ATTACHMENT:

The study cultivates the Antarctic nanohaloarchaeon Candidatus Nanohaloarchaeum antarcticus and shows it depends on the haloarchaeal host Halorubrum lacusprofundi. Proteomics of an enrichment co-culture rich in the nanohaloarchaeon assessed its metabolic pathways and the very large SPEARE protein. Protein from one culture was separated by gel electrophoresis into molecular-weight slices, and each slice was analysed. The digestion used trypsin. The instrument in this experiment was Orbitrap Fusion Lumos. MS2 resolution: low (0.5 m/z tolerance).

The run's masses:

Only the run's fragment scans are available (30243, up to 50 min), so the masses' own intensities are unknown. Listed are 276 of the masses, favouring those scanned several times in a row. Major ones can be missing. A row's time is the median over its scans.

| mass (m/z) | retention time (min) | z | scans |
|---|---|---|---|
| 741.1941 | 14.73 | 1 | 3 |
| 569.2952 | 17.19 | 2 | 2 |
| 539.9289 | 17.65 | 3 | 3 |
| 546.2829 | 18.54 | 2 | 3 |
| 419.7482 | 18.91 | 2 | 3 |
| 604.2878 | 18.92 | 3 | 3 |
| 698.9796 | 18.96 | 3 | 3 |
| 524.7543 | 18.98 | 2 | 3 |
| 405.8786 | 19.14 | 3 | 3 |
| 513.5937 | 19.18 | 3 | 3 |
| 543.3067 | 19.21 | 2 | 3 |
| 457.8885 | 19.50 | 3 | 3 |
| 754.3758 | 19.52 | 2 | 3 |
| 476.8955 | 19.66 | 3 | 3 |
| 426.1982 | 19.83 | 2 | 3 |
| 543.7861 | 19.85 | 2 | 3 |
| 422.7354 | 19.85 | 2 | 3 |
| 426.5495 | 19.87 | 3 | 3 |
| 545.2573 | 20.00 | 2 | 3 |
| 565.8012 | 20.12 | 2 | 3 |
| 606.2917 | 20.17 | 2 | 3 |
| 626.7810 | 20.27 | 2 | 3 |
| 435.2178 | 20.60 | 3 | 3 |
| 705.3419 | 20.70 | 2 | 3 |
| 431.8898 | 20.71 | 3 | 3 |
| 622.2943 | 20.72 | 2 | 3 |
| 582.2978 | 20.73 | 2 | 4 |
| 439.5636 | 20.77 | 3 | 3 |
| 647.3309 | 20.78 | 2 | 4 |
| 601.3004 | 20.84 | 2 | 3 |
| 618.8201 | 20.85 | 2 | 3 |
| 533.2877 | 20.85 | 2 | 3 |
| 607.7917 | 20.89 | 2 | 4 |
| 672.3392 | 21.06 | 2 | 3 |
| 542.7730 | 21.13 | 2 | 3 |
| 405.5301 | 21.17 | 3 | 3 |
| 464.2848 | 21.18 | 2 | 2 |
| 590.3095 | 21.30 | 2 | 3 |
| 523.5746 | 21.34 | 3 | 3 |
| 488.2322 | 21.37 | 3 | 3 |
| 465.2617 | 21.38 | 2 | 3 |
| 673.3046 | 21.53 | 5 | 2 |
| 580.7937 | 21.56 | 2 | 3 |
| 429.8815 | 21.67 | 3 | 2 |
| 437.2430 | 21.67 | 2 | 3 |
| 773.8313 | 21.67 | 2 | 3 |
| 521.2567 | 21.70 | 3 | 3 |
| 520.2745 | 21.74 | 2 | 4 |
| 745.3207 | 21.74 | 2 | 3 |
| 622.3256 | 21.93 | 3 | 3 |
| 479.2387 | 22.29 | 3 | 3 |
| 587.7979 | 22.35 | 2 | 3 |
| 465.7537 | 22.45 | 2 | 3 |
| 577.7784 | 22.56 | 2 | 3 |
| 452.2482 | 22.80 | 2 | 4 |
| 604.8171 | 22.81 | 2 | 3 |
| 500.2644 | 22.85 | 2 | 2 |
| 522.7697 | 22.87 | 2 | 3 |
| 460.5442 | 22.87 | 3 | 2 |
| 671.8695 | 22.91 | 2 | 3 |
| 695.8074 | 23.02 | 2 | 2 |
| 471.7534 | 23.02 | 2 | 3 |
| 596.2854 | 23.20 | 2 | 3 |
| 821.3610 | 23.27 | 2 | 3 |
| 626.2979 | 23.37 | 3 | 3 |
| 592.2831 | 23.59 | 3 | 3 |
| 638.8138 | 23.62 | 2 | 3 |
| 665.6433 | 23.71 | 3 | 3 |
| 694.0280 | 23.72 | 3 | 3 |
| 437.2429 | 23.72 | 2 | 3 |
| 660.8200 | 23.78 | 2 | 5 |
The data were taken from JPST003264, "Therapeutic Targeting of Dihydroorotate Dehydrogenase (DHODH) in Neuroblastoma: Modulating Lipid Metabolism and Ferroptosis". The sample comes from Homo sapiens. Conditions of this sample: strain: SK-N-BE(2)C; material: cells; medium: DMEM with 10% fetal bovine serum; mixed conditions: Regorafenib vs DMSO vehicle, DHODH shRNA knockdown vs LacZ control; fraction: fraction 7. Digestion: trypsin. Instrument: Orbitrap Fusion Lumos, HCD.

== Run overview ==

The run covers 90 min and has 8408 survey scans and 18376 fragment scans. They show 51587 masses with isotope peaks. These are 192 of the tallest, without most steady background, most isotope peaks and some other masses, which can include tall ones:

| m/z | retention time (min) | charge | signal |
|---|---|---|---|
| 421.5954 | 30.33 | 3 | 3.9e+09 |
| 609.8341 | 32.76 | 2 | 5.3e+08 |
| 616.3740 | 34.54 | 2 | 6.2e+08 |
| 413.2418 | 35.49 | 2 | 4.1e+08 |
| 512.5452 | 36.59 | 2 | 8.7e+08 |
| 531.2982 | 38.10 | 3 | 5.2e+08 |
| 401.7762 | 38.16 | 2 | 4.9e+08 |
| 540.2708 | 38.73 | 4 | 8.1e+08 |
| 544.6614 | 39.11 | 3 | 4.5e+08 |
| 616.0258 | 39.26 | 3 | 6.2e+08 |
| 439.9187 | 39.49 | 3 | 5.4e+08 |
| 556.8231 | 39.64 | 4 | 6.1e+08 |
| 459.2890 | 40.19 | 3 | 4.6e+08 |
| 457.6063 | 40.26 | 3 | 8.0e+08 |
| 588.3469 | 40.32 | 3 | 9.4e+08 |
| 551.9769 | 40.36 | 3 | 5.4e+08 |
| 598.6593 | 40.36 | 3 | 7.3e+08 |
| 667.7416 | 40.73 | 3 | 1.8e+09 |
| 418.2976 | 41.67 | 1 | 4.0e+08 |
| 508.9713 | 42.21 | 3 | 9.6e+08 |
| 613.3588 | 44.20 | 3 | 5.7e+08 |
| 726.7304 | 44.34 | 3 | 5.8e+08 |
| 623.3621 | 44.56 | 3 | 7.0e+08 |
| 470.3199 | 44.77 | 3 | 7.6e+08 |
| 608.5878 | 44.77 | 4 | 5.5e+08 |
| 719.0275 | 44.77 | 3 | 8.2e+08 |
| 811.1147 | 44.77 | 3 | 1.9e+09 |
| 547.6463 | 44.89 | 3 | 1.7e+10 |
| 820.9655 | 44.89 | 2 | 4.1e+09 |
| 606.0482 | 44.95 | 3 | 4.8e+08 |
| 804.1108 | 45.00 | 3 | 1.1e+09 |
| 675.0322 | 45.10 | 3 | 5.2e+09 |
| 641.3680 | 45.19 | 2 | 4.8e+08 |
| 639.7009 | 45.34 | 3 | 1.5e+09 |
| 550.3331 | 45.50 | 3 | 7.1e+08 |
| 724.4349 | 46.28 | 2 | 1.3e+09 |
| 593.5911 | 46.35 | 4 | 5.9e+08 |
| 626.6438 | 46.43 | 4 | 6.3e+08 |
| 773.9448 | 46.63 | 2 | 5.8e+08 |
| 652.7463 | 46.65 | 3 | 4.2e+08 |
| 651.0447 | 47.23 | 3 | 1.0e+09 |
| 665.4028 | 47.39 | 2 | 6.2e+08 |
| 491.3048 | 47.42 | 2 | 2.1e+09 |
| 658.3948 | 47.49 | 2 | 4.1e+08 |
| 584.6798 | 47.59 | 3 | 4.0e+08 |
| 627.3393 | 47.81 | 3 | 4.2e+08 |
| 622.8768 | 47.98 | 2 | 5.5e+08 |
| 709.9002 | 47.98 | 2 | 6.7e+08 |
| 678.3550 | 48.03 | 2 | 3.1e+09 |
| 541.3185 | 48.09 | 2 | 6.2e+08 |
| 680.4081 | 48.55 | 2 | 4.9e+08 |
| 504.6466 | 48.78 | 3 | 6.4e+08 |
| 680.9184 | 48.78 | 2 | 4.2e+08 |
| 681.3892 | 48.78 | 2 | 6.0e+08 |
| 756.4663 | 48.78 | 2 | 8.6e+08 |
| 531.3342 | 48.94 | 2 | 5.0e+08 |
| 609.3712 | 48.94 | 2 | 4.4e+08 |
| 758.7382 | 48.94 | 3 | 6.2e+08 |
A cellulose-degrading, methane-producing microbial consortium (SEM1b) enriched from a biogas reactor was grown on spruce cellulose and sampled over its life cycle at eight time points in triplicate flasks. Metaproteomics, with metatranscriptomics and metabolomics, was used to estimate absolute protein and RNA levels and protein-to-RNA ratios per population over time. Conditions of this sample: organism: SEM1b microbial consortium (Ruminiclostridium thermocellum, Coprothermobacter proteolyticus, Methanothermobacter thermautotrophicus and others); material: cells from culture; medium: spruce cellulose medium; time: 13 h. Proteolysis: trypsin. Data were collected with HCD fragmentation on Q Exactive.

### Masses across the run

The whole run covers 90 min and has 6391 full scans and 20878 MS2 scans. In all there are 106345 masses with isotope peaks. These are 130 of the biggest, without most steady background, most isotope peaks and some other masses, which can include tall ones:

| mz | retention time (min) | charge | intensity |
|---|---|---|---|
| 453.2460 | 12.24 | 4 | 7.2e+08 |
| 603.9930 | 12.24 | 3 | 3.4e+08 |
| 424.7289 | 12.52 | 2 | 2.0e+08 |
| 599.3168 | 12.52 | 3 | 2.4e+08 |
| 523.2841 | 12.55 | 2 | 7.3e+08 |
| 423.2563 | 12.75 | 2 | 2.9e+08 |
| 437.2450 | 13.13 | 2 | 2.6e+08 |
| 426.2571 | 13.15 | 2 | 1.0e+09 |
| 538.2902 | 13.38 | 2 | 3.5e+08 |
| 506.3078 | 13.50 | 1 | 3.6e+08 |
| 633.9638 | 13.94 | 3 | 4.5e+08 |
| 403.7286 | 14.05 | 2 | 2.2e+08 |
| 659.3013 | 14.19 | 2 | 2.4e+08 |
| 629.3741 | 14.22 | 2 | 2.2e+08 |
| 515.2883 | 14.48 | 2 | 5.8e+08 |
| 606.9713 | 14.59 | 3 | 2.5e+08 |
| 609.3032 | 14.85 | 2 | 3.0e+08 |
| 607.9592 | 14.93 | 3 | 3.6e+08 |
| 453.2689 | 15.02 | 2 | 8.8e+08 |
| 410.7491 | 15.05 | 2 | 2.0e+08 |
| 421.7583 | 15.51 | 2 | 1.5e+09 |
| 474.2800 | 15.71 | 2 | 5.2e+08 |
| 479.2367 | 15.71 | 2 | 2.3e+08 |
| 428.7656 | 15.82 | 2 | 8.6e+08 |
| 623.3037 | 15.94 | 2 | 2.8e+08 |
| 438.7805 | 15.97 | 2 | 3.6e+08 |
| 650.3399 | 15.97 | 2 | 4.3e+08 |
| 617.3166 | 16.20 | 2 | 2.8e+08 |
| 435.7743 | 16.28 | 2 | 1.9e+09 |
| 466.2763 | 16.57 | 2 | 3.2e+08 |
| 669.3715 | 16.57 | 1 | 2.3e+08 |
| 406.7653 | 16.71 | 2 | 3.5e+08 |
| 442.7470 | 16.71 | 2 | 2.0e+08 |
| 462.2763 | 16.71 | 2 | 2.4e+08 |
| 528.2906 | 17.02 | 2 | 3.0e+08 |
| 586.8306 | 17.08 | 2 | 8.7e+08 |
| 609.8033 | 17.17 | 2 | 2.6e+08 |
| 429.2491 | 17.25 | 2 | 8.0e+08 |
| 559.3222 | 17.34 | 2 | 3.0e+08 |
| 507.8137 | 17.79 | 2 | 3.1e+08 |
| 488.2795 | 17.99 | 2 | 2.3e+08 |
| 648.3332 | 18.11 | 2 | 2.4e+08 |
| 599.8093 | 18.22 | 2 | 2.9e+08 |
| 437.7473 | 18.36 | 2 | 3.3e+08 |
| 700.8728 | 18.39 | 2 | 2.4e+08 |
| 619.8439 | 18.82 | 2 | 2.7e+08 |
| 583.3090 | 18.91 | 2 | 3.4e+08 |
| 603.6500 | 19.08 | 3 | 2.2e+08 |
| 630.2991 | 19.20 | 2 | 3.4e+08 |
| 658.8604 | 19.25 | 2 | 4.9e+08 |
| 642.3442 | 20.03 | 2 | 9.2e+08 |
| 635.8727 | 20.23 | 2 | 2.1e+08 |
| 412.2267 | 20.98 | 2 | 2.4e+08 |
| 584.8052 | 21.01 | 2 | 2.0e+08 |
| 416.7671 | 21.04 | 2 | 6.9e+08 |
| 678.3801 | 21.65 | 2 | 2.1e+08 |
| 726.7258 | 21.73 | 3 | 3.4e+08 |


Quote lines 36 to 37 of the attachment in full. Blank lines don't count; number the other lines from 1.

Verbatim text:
| 618.8201 | 20.85 | 2 | 3 |
| 533.2877 | 20.85 | 2 | 3 |